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Tuesday, May 27, 2014

Jiggery Pokery: Or Our Thoughts on Harry Potter and the Chamber of Secrets

Victoria and I are still posting away on Twitter, Tumblr, and Facebook but now that we've finished Harry Potter and the Chamber of Secrets we wanted to discuss some of our thoughts here more in depth.

V: I enjoyed Chamber of Secrets much more than I anticipated. It's not my favorite HP book, and though I obviously love all of the books in the series, Sorcerer's Stone and Prisoner of Azkaban stand out so much more to me, leaving Chamber of Secrets behind in the dust. But I really liked it this time. I'm much fonder of this book than I thought, and I think this is because I actually slowed down and paid more attention to the book than I normally would have. Have you experienced this with either of the books we've read so far?? I know most people seem to like books 4 and 5 best (which is strange to me because those two are my least favorite), so what's your opinion on these two early books?? Things really start to get darker in Prisoner of Azkaban (as if they weren't dark enough already), so I'm curious to know what you think of the first two books, since they are generally considered to be more lighthearted and are aimed at a younger audience.  The beginning of the series is very special to me because Harry, Ron, and Hermione were all closest to my age in these books (I was 8). However, having finished Chamber of Secrets again and really enjoyed it this much, I might have to reevaluate my long-standing favorites list of Potter books.
M: I've loved both of these books the second time around. Chamber of Secrets was a bit different than Sorcerer's Stone because even though there is plenty of magic it is less magical; maybe that's just me... I was surprised by how dark this book is. As you say, these two early books are the most lighthearted and this one is full of some pretty heavy stuff. I don't recall connecting more heavily with any one book in the series over another. I connect heavily with scenes involving Neville Longbottom of which I think Book Five has the most - so Order of Phoenix all the way! 
My big thing coming out of Chamber of Secrets though is the foreshadowing!! I know that you have been noticing this stuff from the beginning but anyone familiar with later events in the series cannot deny that JK basically knew what was going to go down in the end at this early date. She begins to build on the relationship between Harry and Voldemort in a way that affects the last actions of the series. It's brilliant really.
Then, though I'm hesitant to bring this up, there's the Ron-Hermione thing. Rowling and Emma Watson recently questioned rather or not Ron and Hermione would have ended up together/had a happy life together. First let's take away the fact that they are children when we know them and we know nothing of their adult life experiences and just deal with this - they are twelve years old in this book and Ron is already so dead loyal to Hermione. Something happened between Books One and Two that changed their dynamic. I will say this, Ron is already clearly in love with Hermione and his reactions to her being abused and harmed in this book prove that. And it's heartwarming and adorable and I like to imagine them happy together in their later years even if Hermione is far more accomplished than Ron. Agreed?
V: I completely agree about the foreshadowing and the Ron/Hermione thing 100%. Ron clearly has deep feelings for her, even if at this point they are only friendship-feelings. He works very hard to defend her in this book, and I really loved it. But I also love that no matter how much he defends Hermione, he still treats her like just Hermione. He doesn't put her on a pedestal and refuse to see her flaws or anything. He still finds her annoying sometimes, he still thinks she's silly and weird and reads too much...it's what makes their friendship and later their romantic relationship so normal and believable. Because sure, Ron makes fun of Hermione plenty, but when push comes to shove, he'll support her completely.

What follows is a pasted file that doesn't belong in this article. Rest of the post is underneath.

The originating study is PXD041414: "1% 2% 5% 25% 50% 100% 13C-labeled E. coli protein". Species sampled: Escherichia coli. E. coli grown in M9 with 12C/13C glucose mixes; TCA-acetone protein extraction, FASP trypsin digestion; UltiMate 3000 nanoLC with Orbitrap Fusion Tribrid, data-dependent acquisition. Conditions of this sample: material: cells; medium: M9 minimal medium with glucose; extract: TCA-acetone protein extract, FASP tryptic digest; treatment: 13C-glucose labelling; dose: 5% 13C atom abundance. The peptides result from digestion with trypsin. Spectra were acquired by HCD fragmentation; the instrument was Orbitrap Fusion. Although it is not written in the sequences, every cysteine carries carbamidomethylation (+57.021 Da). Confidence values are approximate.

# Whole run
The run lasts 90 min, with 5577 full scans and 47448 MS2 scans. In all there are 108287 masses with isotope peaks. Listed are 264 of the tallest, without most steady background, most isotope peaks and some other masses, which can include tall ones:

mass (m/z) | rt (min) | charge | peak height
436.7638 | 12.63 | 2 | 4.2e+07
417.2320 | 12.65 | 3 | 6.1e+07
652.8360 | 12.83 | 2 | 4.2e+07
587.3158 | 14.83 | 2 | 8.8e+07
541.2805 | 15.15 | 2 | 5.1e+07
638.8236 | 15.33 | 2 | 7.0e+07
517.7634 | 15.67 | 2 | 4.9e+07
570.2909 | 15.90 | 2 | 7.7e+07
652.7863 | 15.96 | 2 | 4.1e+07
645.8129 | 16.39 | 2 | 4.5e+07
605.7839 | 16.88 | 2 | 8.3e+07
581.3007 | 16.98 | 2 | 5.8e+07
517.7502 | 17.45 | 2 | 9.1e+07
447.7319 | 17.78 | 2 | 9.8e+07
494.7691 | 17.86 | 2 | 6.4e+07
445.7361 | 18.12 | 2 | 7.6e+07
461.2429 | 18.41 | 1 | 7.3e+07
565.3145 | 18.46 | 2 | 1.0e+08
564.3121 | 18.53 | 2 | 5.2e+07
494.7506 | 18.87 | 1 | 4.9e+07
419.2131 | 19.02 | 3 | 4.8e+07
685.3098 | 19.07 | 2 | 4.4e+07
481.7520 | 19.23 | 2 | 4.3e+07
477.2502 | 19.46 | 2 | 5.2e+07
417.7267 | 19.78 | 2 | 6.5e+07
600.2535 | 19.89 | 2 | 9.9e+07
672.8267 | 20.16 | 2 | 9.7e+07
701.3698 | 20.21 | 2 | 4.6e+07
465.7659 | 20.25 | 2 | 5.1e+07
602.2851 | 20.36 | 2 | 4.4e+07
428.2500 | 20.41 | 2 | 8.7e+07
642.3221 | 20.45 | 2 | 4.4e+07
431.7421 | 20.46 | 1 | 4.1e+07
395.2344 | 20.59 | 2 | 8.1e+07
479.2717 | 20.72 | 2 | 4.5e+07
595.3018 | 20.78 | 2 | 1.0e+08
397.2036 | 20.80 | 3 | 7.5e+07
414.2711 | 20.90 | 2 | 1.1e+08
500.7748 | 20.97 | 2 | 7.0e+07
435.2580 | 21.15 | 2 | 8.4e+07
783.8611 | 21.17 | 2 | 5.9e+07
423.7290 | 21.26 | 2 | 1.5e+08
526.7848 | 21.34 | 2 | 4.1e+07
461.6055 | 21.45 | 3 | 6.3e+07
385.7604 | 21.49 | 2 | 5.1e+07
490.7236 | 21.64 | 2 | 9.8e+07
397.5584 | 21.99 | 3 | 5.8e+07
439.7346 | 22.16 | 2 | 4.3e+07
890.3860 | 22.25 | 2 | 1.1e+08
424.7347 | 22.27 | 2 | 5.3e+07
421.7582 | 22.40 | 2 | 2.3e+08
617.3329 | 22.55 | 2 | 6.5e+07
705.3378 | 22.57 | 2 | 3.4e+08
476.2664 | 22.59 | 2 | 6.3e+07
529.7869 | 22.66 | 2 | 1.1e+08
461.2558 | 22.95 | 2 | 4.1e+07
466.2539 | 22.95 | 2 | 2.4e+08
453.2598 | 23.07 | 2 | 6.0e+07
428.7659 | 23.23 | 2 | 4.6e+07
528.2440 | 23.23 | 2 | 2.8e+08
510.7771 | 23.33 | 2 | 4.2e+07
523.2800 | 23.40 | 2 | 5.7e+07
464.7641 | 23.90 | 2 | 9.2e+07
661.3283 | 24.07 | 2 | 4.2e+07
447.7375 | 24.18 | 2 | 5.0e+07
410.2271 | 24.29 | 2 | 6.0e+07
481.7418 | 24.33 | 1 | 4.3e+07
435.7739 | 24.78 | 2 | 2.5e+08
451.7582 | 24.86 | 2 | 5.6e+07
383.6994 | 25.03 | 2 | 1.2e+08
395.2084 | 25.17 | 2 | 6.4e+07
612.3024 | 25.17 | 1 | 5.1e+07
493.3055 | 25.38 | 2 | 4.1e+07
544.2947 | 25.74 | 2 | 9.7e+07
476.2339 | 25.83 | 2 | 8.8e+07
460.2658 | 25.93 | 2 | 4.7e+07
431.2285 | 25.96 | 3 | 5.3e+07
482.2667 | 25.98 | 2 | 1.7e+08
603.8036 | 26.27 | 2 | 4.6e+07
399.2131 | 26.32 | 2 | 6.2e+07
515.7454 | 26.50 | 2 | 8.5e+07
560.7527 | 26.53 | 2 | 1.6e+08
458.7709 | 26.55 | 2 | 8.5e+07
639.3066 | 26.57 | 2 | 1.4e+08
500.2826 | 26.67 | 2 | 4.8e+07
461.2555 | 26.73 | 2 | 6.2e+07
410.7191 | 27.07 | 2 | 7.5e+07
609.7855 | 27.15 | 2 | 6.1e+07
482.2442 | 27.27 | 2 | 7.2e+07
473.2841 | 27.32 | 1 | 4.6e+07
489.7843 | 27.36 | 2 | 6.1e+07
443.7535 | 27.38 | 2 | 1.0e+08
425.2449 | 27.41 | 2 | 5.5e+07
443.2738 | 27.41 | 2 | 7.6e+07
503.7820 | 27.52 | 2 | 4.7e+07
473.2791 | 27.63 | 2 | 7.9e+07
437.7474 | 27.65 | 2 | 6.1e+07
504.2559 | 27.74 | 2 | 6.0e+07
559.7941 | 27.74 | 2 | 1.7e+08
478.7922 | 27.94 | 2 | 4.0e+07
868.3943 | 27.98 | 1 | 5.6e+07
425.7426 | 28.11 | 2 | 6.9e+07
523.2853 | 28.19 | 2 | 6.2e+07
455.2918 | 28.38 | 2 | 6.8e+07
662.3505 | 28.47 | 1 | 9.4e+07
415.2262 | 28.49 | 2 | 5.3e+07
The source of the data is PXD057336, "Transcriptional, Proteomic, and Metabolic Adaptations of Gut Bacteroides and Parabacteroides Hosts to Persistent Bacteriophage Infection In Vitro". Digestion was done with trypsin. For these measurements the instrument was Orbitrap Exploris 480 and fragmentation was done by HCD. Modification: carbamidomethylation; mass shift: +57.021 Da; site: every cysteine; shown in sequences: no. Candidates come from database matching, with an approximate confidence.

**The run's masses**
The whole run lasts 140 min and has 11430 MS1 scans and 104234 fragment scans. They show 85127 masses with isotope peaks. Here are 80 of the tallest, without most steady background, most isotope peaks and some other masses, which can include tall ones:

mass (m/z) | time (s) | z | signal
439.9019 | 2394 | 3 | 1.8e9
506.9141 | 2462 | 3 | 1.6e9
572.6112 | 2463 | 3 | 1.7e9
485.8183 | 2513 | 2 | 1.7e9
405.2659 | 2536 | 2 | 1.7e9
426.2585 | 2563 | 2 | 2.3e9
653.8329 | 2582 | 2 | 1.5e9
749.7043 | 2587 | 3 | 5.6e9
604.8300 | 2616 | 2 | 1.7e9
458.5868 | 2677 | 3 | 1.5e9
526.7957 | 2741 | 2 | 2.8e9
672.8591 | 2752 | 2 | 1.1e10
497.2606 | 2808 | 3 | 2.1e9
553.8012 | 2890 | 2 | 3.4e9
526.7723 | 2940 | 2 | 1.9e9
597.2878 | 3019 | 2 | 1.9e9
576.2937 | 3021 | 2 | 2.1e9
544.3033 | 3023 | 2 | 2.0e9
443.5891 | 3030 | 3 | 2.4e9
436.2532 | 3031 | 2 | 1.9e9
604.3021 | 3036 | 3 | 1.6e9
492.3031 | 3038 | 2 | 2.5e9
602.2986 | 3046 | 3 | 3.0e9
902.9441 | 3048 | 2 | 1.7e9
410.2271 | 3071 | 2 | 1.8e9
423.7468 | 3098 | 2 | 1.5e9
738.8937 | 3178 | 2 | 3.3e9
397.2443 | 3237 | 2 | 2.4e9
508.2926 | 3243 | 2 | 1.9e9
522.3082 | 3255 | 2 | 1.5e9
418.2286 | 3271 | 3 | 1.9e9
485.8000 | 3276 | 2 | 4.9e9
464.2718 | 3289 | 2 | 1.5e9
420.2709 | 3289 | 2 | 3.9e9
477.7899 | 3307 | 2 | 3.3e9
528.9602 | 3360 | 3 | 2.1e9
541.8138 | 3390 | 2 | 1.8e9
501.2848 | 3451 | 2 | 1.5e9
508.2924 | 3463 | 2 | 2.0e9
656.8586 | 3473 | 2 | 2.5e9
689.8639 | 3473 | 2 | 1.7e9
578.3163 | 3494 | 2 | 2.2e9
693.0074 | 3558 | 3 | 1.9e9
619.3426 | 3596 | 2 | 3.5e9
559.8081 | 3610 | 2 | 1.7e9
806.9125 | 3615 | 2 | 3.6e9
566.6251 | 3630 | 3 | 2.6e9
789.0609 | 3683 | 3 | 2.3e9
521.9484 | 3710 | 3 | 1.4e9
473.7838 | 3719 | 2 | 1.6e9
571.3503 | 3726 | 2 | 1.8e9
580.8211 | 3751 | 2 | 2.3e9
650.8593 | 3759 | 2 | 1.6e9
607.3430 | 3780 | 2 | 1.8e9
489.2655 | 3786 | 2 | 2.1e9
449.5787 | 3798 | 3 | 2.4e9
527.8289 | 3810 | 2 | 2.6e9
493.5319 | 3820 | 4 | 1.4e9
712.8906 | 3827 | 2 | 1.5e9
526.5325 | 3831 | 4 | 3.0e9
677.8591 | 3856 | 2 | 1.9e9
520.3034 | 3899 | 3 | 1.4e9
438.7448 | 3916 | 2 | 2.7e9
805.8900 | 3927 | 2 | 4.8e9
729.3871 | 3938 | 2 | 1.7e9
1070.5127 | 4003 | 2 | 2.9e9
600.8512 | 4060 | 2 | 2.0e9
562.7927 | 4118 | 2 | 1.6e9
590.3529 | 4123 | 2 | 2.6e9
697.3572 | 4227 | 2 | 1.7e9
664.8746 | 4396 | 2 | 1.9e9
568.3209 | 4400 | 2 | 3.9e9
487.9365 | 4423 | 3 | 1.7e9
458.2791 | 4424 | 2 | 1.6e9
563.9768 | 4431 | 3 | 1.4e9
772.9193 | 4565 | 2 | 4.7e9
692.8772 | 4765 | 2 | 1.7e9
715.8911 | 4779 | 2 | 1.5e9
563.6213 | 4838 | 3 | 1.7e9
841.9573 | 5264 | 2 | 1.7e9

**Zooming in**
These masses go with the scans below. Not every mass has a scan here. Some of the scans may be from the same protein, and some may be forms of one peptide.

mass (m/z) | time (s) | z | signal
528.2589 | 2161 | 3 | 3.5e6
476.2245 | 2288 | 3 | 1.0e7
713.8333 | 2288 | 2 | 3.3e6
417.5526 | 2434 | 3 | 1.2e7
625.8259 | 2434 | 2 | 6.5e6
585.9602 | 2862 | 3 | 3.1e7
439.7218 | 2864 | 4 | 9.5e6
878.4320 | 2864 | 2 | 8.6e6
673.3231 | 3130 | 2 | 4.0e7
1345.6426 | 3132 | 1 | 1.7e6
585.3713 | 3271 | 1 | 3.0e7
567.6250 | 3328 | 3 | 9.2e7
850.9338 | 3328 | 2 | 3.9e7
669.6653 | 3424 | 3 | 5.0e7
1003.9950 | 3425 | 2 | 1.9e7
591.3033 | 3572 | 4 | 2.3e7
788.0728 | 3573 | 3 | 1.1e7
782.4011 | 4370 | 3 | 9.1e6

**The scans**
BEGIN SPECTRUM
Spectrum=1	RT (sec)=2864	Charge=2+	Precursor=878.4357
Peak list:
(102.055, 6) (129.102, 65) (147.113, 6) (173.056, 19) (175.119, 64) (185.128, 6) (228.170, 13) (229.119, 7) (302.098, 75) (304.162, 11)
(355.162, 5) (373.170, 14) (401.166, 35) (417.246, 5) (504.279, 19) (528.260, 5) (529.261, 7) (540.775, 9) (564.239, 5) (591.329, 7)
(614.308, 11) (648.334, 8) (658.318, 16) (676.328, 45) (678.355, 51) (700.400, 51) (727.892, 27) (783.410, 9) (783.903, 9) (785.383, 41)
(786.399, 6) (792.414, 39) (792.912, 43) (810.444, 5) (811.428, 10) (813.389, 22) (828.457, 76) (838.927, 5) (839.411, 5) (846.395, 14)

I think you make a very good point about the fact that we don't see these characters fully into their adult lives. I personally think Ron changes a LOT by the end of the series. It's impossible to watch these two 12 year olds and decide whether or not they could succeed romantically. 
I pointed out SO MUCH FORESHADOWING in my copy of the book. It’s all over the place. I don't know if you noticed, but they even mentioned Mundungus Fletcher early on in this book. Chamber of Secrets and Half-Blood Prince are very closely connected books, even JKR said so, and it's obvious and impossible to ignore once you know it's there. I paid special attention to Dumbledore in the closing scenes when Harry hands him Riddle's diary and explains what it did. Because Dumbledore knows a lot more in that scene than he lets on, and you can usually tell. He's quite interested in such an object. 
I also really loved Dobby in this one, though he's changed a little for me. I noticed that Dobby really does only care about keeping Harry safe. Dobby isn't interested in trying to stop the danger or save everyone else, he's interested in keeping Harry safe. This, combined with Dobby's beautiful explanation of what Harry means to the lowly like himself really moved me. Harry literally is Dobby's greatest hope. Harry is the one shining light in a world of darkness for Dobby and other such creatures. It helps explain Firenze's reaction to Harry in Book 1, and it's something that, reading the books mostly from Harry's perspective, we really don't get to see. Just like Harry, we have NO IDEA what the dark days were like. We get some of it by Book 7, but it's not quite the same. We don't really have the benefit of understanding just how much hope and joy Harry brought to the entire Wizarding world. Dobby gives us (and Harry) a little glimpse into that, and I loved it. 
For the record, I super love Lockhart as a character. He's so terrible and over the top that I can't help but love him. Every scene he's in is absolutely hilarious.